Afghan presidential candidate Abdullah Abdullah claimed victory in defiance of preliminary vote results showing he lost and considered forming his own government, despite U.S. warnings that the country risked losing financial and security aid. “There is no doubt we are the winners of this election,” Mr. Abdullah told supporters during a boisterous rally in Kabul. “We will not allow a fraudulent government for a day.” Before the rally, President Barack Obama called Mr. Abdullah and urged him to await a probe of ballot-stuffing allegations, telling him that “there is no justification for resorting to violent or extra-constitutional measures,” said White House spokeswoman Caitlin Hayden. “We’ve been clear that any such move would cost Afghanistan the financial and security assistance of the United States,” she added. Mr. Abdullah said he would decide within a few days whether to form his own administration, a statement his supporters jeered because they wanted him to say he was taking power immediately.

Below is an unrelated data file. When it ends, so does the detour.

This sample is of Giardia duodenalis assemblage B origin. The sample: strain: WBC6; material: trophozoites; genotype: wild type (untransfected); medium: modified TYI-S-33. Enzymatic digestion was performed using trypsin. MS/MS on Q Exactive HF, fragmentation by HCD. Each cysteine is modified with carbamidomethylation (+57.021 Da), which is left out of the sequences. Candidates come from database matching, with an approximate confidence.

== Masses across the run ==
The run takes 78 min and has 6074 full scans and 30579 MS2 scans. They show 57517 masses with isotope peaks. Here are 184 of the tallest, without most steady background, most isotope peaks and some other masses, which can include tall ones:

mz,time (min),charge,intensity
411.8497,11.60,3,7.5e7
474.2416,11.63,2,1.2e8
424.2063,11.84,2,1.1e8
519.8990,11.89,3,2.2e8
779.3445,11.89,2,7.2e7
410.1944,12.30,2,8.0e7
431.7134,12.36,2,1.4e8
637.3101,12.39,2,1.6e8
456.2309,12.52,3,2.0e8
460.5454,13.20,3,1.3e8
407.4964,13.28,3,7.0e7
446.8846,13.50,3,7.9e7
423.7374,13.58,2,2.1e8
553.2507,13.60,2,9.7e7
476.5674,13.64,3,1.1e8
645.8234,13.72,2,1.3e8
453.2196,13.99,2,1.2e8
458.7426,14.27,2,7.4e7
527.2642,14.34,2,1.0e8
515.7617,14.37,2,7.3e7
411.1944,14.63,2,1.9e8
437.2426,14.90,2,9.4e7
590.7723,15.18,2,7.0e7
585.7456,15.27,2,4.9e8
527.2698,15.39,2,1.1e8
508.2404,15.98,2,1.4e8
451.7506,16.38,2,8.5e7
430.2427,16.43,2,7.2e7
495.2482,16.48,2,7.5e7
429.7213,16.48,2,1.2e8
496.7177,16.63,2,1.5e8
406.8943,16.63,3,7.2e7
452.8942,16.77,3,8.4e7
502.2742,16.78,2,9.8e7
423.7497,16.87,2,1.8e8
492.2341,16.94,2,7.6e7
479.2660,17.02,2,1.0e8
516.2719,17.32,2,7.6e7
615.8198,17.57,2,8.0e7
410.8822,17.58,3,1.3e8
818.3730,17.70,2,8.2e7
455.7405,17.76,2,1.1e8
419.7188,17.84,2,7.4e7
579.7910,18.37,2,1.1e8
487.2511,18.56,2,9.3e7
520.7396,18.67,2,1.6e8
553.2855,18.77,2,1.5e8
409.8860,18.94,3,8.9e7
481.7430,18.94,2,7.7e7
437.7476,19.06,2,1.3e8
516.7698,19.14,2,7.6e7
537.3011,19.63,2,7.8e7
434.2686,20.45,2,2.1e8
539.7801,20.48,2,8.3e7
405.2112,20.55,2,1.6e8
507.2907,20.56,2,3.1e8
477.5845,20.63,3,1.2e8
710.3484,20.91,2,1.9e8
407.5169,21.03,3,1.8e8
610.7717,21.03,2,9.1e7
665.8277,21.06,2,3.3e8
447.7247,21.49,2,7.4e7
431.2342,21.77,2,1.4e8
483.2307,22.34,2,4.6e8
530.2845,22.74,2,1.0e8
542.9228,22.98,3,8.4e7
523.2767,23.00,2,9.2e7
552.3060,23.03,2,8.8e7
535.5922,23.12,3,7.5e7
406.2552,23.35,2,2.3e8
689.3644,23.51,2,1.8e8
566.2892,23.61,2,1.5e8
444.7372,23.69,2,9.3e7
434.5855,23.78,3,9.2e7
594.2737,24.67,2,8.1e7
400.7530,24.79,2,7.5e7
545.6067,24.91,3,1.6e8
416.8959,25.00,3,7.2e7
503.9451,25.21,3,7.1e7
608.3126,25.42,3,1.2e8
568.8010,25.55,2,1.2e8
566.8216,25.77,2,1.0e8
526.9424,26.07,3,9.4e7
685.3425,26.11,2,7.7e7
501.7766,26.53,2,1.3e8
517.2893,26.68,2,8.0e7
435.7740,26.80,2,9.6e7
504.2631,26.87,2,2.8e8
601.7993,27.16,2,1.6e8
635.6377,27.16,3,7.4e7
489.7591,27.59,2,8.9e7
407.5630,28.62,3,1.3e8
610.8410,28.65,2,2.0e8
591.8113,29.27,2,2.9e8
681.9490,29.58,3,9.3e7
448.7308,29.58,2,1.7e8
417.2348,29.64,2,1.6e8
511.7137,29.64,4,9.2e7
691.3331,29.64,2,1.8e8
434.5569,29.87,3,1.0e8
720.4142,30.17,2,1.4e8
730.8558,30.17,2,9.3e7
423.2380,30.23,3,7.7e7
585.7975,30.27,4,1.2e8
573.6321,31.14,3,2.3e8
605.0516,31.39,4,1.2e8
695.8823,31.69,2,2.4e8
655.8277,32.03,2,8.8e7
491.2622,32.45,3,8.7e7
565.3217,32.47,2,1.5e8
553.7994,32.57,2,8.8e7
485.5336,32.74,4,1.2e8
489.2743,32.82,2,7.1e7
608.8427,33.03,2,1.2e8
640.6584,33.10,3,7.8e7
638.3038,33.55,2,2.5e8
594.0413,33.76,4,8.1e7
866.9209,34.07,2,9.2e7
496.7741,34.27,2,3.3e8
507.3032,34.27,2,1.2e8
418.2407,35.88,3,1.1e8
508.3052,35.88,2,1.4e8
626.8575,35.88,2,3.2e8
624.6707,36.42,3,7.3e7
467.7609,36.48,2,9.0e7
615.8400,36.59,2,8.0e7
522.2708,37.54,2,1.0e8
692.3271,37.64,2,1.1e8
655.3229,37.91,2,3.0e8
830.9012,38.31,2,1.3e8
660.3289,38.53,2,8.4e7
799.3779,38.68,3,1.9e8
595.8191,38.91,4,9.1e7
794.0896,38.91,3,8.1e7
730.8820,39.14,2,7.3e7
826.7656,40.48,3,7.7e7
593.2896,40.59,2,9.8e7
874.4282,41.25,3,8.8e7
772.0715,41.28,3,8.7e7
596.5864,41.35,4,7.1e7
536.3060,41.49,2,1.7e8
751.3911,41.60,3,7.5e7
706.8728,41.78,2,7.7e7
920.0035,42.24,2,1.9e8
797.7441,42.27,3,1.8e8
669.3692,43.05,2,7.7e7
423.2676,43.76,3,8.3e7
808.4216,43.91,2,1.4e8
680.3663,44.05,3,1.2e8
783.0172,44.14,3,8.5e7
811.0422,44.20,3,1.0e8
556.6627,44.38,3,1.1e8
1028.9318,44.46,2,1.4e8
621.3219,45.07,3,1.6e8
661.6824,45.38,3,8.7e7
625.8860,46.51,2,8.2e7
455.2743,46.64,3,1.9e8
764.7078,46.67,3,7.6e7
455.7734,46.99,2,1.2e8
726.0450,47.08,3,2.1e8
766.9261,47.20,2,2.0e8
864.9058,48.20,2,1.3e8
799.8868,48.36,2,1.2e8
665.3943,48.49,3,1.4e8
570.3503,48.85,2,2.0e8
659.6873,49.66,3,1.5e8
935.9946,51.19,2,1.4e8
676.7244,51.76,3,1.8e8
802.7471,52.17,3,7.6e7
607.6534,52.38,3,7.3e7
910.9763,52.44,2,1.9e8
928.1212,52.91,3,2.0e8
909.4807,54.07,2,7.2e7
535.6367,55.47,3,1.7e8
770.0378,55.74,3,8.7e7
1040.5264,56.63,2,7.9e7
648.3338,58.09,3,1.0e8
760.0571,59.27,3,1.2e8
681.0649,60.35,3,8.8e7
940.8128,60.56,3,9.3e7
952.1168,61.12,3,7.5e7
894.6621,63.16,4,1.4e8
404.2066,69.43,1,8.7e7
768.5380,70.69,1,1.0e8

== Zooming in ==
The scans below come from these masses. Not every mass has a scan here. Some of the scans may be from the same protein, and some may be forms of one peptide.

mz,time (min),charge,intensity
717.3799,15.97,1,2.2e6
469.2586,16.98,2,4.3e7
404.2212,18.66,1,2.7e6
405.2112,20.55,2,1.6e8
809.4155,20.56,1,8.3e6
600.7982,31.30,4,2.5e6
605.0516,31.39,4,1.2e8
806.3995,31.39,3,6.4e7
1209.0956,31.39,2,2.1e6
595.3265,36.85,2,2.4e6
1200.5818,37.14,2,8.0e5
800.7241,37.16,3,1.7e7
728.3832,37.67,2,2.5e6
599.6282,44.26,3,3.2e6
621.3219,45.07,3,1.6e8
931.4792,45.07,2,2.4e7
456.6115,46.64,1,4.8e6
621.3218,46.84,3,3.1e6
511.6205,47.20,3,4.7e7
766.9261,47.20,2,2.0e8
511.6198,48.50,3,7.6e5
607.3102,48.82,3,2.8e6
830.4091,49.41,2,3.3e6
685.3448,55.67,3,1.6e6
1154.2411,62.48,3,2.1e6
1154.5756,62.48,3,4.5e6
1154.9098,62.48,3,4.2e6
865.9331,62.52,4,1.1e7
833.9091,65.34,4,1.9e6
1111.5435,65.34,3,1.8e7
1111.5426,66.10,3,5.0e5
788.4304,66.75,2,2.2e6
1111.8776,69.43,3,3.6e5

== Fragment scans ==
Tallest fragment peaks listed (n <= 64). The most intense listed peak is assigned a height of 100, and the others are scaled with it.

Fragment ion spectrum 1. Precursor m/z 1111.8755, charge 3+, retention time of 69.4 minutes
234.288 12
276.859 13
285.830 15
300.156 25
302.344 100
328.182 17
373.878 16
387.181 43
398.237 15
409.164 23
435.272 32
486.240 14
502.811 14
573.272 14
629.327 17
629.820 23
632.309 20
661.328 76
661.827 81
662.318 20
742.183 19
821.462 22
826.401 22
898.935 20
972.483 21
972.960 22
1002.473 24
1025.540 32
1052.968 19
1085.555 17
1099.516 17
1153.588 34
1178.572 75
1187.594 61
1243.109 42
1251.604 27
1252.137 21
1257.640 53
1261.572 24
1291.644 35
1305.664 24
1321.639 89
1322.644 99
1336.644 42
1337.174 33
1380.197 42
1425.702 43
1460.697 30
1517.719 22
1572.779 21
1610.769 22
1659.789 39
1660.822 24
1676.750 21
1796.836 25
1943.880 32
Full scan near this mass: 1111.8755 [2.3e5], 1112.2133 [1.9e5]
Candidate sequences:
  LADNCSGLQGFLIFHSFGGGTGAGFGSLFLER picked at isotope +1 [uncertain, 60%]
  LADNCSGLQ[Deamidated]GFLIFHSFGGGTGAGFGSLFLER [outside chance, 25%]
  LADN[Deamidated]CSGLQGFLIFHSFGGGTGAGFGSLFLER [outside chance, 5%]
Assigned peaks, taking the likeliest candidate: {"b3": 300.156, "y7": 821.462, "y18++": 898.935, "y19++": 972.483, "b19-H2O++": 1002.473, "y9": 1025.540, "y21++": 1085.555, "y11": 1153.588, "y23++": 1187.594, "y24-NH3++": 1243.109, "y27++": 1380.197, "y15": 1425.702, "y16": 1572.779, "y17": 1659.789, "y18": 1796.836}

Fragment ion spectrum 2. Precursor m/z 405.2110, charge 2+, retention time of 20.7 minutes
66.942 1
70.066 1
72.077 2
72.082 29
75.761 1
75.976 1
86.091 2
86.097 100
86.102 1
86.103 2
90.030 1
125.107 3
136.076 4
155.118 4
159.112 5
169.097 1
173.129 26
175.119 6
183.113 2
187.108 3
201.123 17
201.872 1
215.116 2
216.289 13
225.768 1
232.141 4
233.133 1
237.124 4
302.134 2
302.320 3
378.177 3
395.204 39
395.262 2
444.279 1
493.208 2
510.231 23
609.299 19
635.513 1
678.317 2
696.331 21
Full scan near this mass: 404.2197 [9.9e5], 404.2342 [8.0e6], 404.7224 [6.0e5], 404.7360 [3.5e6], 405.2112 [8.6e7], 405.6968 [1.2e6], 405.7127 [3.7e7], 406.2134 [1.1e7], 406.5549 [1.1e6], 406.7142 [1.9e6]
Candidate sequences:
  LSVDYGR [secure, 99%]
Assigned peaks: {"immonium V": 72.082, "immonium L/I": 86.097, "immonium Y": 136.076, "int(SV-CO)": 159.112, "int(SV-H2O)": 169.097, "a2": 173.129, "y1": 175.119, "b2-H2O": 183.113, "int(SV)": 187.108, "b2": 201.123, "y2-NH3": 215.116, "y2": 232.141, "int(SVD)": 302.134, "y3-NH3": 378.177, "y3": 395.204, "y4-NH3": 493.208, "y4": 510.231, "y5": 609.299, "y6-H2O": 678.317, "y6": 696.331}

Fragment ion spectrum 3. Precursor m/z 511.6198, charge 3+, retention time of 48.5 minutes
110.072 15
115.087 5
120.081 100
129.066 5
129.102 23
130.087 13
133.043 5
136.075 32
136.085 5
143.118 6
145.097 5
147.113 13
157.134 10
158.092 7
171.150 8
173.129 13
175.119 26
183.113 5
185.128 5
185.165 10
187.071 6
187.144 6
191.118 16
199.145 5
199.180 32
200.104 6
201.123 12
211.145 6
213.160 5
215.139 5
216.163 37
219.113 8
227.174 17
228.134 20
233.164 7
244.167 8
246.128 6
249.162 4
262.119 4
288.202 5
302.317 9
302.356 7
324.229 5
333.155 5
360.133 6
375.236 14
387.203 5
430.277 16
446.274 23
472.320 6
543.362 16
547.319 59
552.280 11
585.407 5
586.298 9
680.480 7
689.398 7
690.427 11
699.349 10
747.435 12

Afghan presidential candidate Abdullah Abdullah defiantly told thousands of supporters Tuesday that he will declare victory in the country’s election, claiming massive fraud was responsible for preliminary results that put his rival in the lead. The United States warned both camps against trying to seize power, saying international financial and security support was at stake. The turmoil came as violence escalated around the country. A suicide bomber struck Afghan and foreign forces near a clinic in the eastern province of Parwan, killing at least 16 people, including four Czech soldiers. Abdullah said he received calls from President Obama and U.S. Secretary of State John Kerry, and he was told that Kerry would be flying to the Afghan capital on Friday in a bid to help defuse the crisis. State Department officials accompanying Kerry in Beijing declined to comment on his travel plans.